Data Management

Message To Programmers: Try Using The Junk You Produce


Yes, this is another insentive, inflammatory "Programmers Stink" post.

Why?

Because THEY. MAKE. MY. LIFE. MISERABLE.

Today's problem?

Visual Studio 2005.

[addendum: 3/16/2006] A few commenters have made it clear that I didn't explain the problem very well. I am not working with SQL Server. That has excellent management tools. I am working with SQL Server 2005 Express. It is the same database engine, but works off of files and is designed to be able to be installed onto a client when you install the software, this way you don't need to worry about having the customer have a full database installed on a server. SQL Server 2005 Express has absolutely ZERO management tools outside of Visual Studio that I have found. No other tool that I am aware of "knows" how to access a SQL Server 2005 Express database, unless I were to set up an ODBC connection to it (I haven't tried it, but it may work). The point is, I followed the directions in the help files, and they were incredibly difficult to use (this is the first time in the nearly 20 years that I have used computers that I had a problem with COPY/PASTE), and the software did not make it easy at all. Especially frustrating was the "You have an error!" box that popped up for each and every error without explaining what the error was or providing a way of stopping the process causing the error without killing the entire process. I want to see you click "OK" 24,000+ times and tell me that you're working with smart software.

I'm writing a small application and I want to use the SQL Server 2005 Express database engine. I have the data elsewhere, in a FoxPro table, that I want the application to use. I exported the data to CSV. Visual Studio won't import that to the SQL Server 2005 database. FoxPro didn't work either. Excel didn't work. Text file didn't work. In fact, there is no "import" feature at all, unless I want to write Transact-SQL code. At the end of the day, Visual Studio won't copy a table from one data source to another. I can't do a "SELECT INTO" between data sources.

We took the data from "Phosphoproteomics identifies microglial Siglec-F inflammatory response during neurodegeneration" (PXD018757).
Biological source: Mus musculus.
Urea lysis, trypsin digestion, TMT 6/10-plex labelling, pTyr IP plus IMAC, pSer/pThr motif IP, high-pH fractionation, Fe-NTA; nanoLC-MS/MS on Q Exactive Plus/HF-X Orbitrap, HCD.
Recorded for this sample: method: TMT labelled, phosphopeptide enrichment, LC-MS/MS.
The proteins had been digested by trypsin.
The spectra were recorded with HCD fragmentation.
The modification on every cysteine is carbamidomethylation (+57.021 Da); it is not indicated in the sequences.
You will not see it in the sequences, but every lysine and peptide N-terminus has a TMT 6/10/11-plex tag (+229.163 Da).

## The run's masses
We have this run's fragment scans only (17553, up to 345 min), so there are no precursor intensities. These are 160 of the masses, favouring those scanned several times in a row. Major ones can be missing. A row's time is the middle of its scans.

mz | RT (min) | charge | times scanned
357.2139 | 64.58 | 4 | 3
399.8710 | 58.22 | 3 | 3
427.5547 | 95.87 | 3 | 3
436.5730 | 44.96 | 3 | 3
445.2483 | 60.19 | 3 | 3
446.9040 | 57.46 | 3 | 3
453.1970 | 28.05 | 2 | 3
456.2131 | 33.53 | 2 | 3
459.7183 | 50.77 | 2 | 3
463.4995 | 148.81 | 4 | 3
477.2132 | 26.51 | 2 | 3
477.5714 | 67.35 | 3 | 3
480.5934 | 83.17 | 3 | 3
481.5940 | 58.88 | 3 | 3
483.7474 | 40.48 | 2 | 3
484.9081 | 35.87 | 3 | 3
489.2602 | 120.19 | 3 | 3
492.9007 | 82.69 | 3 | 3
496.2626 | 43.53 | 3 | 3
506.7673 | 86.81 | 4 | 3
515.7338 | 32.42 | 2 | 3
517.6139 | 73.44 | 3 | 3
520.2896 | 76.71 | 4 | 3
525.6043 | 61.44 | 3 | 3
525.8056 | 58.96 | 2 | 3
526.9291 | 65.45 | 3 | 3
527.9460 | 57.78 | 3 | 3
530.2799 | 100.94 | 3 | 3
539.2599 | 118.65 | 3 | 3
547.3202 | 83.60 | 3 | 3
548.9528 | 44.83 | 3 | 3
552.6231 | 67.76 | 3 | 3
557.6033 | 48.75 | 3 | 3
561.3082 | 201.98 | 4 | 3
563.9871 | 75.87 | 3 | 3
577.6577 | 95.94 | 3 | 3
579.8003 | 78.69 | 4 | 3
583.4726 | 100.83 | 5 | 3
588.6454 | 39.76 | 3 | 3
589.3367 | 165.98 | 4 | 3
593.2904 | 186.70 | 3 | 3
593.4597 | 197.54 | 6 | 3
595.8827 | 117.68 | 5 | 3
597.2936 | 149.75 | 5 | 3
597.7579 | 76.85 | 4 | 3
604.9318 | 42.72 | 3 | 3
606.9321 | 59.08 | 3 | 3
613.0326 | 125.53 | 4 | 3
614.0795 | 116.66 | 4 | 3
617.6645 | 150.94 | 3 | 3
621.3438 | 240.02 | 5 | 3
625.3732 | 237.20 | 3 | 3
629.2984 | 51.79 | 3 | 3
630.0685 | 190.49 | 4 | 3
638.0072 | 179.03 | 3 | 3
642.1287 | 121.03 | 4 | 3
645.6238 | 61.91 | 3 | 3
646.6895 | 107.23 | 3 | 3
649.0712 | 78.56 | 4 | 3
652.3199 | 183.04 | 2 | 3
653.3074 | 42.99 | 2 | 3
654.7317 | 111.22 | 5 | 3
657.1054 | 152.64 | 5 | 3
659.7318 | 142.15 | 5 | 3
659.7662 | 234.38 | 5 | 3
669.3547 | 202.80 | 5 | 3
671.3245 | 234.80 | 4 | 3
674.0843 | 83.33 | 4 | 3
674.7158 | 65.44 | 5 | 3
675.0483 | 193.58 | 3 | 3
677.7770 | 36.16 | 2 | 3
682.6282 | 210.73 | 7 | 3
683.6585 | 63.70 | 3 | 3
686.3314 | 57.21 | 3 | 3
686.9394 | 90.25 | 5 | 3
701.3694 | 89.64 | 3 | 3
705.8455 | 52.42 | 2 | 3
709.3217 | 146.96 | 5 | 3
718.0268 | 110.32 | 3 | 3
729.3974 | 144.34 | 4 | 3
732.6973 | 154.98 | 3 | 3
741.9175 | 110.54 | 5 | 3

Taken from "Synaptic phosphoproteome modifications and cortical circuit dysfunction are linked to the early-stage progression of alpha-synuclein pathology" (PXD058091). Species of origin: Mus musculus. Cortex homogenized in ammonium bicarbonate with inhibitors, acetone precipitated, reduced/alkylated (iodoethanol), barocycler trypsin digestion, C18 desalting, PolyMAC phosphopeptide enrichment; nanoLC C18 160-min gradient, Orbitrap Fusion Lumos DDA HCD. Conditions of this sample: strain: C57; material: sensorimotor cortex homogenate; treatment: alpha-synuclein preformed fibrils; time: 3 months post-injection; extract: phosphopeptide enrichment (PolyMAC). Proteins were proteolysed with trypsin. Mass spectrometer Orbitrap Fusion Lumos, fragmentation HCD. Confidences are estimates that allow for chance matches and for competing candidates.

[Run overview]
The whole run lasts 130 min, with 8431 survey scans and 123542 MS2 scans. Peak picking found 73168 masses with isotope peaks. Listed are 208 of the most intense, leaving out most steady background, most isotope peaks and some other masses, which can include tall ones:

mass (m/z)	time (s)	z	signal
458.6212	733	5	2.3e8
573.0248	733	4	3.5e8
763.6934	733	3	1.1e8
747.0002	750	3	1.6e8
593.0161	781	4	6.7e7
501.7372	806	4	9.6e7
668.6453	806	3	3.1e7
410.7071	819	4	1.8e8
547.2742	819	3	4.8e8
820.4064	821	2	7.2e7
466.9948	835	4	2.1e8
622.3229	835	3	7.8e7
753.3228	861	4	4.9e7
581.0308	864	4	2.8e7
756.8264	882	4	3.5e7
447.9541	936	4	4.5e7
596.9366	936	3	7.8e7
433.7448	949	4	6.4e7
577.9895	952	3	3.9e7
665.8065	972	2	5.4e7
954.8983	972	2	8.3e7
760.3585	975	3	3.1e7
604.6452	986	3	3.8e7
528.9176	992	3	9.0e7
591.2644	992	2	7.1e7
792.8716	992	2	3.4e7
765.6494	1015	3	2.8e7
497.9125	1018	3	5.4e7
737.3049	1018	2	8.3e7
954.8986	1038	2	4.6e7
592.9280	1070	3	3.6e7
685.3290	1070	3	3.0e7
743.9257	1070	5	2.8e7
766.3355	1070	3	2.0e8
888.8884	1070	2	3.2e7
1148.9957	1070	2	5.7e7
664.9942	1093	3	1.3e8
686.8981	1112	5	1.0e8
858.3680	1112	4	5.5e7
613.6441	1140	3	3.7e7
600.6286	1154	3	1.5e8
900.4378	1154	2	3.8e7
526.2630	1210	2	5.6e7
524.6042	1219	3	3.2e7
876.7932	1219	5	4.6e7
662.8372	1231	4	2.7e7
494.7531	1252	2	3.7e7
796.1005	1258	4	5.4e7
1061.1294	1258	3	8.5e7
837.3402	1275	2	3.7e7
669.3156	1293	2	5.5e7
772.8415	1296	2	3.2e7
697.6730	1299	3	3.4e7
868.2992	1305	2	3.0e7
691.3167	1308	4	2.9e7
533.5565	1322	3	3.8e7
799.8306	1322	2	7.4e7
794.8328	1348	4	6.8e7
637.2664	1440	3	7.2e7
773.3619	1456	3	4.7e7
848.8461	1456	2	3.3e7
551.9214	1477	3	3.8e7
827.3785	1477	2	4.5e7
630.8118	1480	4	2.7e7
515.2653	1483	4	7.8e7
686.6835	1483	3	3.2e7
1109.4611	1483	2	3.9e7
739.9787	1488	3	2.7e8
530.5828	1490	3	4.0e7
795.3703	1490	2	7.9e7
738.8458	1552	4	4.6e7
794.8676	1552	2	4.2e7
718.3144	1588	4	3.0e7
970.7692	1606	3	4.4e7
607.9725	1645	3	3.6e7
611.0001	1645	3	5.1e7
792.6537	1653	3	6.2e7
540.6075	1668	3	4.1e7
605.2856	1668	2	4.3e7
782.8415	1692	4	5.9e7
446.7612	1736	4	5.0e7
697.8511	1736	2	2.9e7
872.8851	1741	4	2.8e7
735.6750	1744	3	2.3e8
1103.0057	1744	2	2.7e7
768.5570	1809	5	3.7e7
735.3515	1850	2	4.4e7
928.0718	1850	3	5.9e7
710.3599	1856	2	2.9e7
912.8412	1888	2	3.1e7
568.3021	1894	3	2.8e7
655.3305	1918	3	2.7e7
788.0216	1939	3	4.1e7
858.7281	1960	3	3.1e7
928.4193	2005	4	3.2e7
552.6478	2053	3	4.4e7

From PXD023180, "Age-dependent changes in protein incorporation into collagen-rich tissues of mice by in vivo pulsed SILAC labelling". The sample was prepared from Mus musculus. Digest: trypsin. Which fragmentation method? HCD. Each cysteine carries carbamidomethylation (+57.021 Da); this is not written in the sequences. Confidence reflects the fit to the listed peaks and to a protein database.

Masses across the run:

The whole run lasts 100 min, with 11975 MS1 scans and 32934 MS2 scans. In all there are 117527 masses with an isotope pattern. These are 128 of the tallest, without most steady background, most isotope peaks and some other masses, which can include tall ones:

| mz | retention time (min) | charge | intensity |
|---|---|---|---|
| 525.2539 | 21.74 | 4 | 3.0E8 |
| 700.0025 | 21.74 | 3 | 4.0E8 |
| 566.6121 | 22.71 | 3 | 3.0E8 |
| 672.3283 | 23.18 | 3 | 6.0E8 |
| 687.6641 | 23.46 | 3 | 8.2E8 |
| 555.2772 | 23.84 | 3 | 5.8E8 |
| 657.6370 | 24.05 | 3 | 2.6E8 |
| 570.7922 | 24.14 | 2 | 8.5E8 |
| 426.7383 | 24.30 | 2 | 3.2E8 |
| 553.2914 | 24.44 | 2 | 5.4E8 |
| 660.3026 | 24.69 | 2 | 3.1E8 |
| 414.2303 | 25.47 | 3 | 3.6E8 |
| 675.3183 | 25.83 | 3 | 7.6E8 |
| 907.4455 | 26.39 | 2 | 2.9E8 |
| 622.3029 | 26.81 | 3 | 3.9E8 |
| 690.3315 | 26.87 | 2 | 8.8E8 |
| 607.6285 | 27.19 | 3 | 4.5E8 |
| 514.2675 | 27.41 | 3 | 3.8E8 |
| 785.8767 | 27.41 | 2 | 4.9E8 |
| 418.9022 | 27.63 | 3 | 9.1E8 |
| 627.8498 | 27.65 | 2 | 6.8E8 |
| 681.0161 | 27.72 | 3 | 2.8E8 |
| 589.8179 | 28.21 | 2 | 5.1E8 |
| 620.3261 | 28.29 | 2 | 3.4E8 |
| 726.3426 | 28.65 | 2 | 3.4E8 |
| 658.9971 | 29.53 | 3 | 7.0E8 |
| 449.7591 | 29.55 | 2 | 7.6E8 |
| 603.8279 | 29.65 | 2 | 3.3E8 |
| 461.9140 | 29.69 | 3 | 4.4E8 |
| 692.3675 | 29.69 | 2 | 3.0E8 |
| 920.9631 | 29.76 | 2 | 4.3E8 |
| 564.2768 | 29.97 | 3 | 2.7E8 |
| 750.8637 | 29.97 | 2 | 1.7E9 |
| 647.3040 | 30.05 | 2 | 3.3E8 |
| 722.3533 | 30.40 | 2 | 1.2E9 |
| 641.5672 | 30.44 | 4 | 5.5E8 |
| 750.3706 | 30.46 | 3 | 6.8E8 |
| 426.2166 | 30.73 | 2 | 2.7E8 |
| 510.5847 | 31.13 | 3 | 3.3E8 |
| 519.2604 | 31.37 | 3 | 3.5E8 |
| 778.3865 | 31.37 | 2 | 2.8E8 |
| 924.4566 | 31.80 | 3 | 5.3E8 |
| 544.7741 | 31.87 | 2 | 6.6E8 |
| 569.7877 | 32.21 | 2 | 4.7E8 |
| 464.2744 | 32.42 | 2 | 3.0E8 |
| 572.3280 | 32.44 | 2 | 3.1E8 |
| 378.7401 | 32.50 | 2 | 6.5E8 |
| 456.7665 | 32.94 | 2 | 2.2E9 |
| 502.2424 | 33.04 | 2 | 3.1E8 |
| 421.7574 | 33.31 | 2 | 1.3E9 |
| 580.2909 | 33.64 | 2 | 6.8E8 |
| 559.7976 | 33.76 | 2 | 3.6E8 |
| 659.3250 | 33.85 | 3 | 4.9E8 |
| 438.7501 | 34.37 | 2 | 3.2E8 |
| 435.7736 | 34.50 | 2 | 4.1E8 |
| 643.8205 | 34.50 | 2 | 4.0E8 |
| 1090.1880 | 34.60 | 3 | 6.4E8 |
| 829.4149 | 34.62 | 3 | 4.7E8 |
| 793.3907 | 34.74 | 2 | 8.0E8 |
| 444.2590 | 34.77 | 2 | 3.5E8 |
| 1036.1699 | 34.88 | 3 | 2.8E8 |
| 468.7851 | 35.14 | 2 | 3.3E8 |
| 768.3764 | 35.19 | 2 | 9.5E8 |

What do the help files say? Open the data and do a copy/paste. So I tried that. For hours, it was just trying to do one row at a time, and paste the contents into one cell. Eventually I figured out how to get it copied right. Why do I need to figure out how to "copy correctly"? Am I missing something?

The piece of garbage decided to have an error on one column. Instead of telling me what the error is, it decided to be vague. To make it worse, it pops up an error on every single row that I'm pasting. All 24,000+ of them. It was faster and better to trash the whole Visual Studio session. Your "error handling" should NEVER make the user's life worse. The joke is, Access does this well, it does the import, then create a second table with the errors. Simple. Elegant. Quick. Useful. Non-annoying.

To all of you lazy programmers, stupid programmers, and other jerks who never actually thought about how your users would use your lousy software: I HATE YOU. I want to find where you live and cause you as much aggravation as your products cause me. For every hour of my life that a computer has saved, bad programming and poor user interface design wastes two. I want to find the moron who wrote this, go to their house, and waste 8 hours of their life, maybe force them to watch Bloodsucking Freaks 4 times. EIGHT HOURS OF MY LIFE HAVE BEEN LOST TO WHAT SHOULD BE A 5 MINUTE TASK. I am eternally grateful that I get paid salary and not per-project, I'd be eating out of Dumpsters at this rate...

And the sad part is, this problem has caused me significantly less pain than Google's Customer Dis-Service Department has recently.

I swear, I want my next job to be 75% done with paper and pen...

J.Ja

About

Justin James is the Lead Architect for Conigent.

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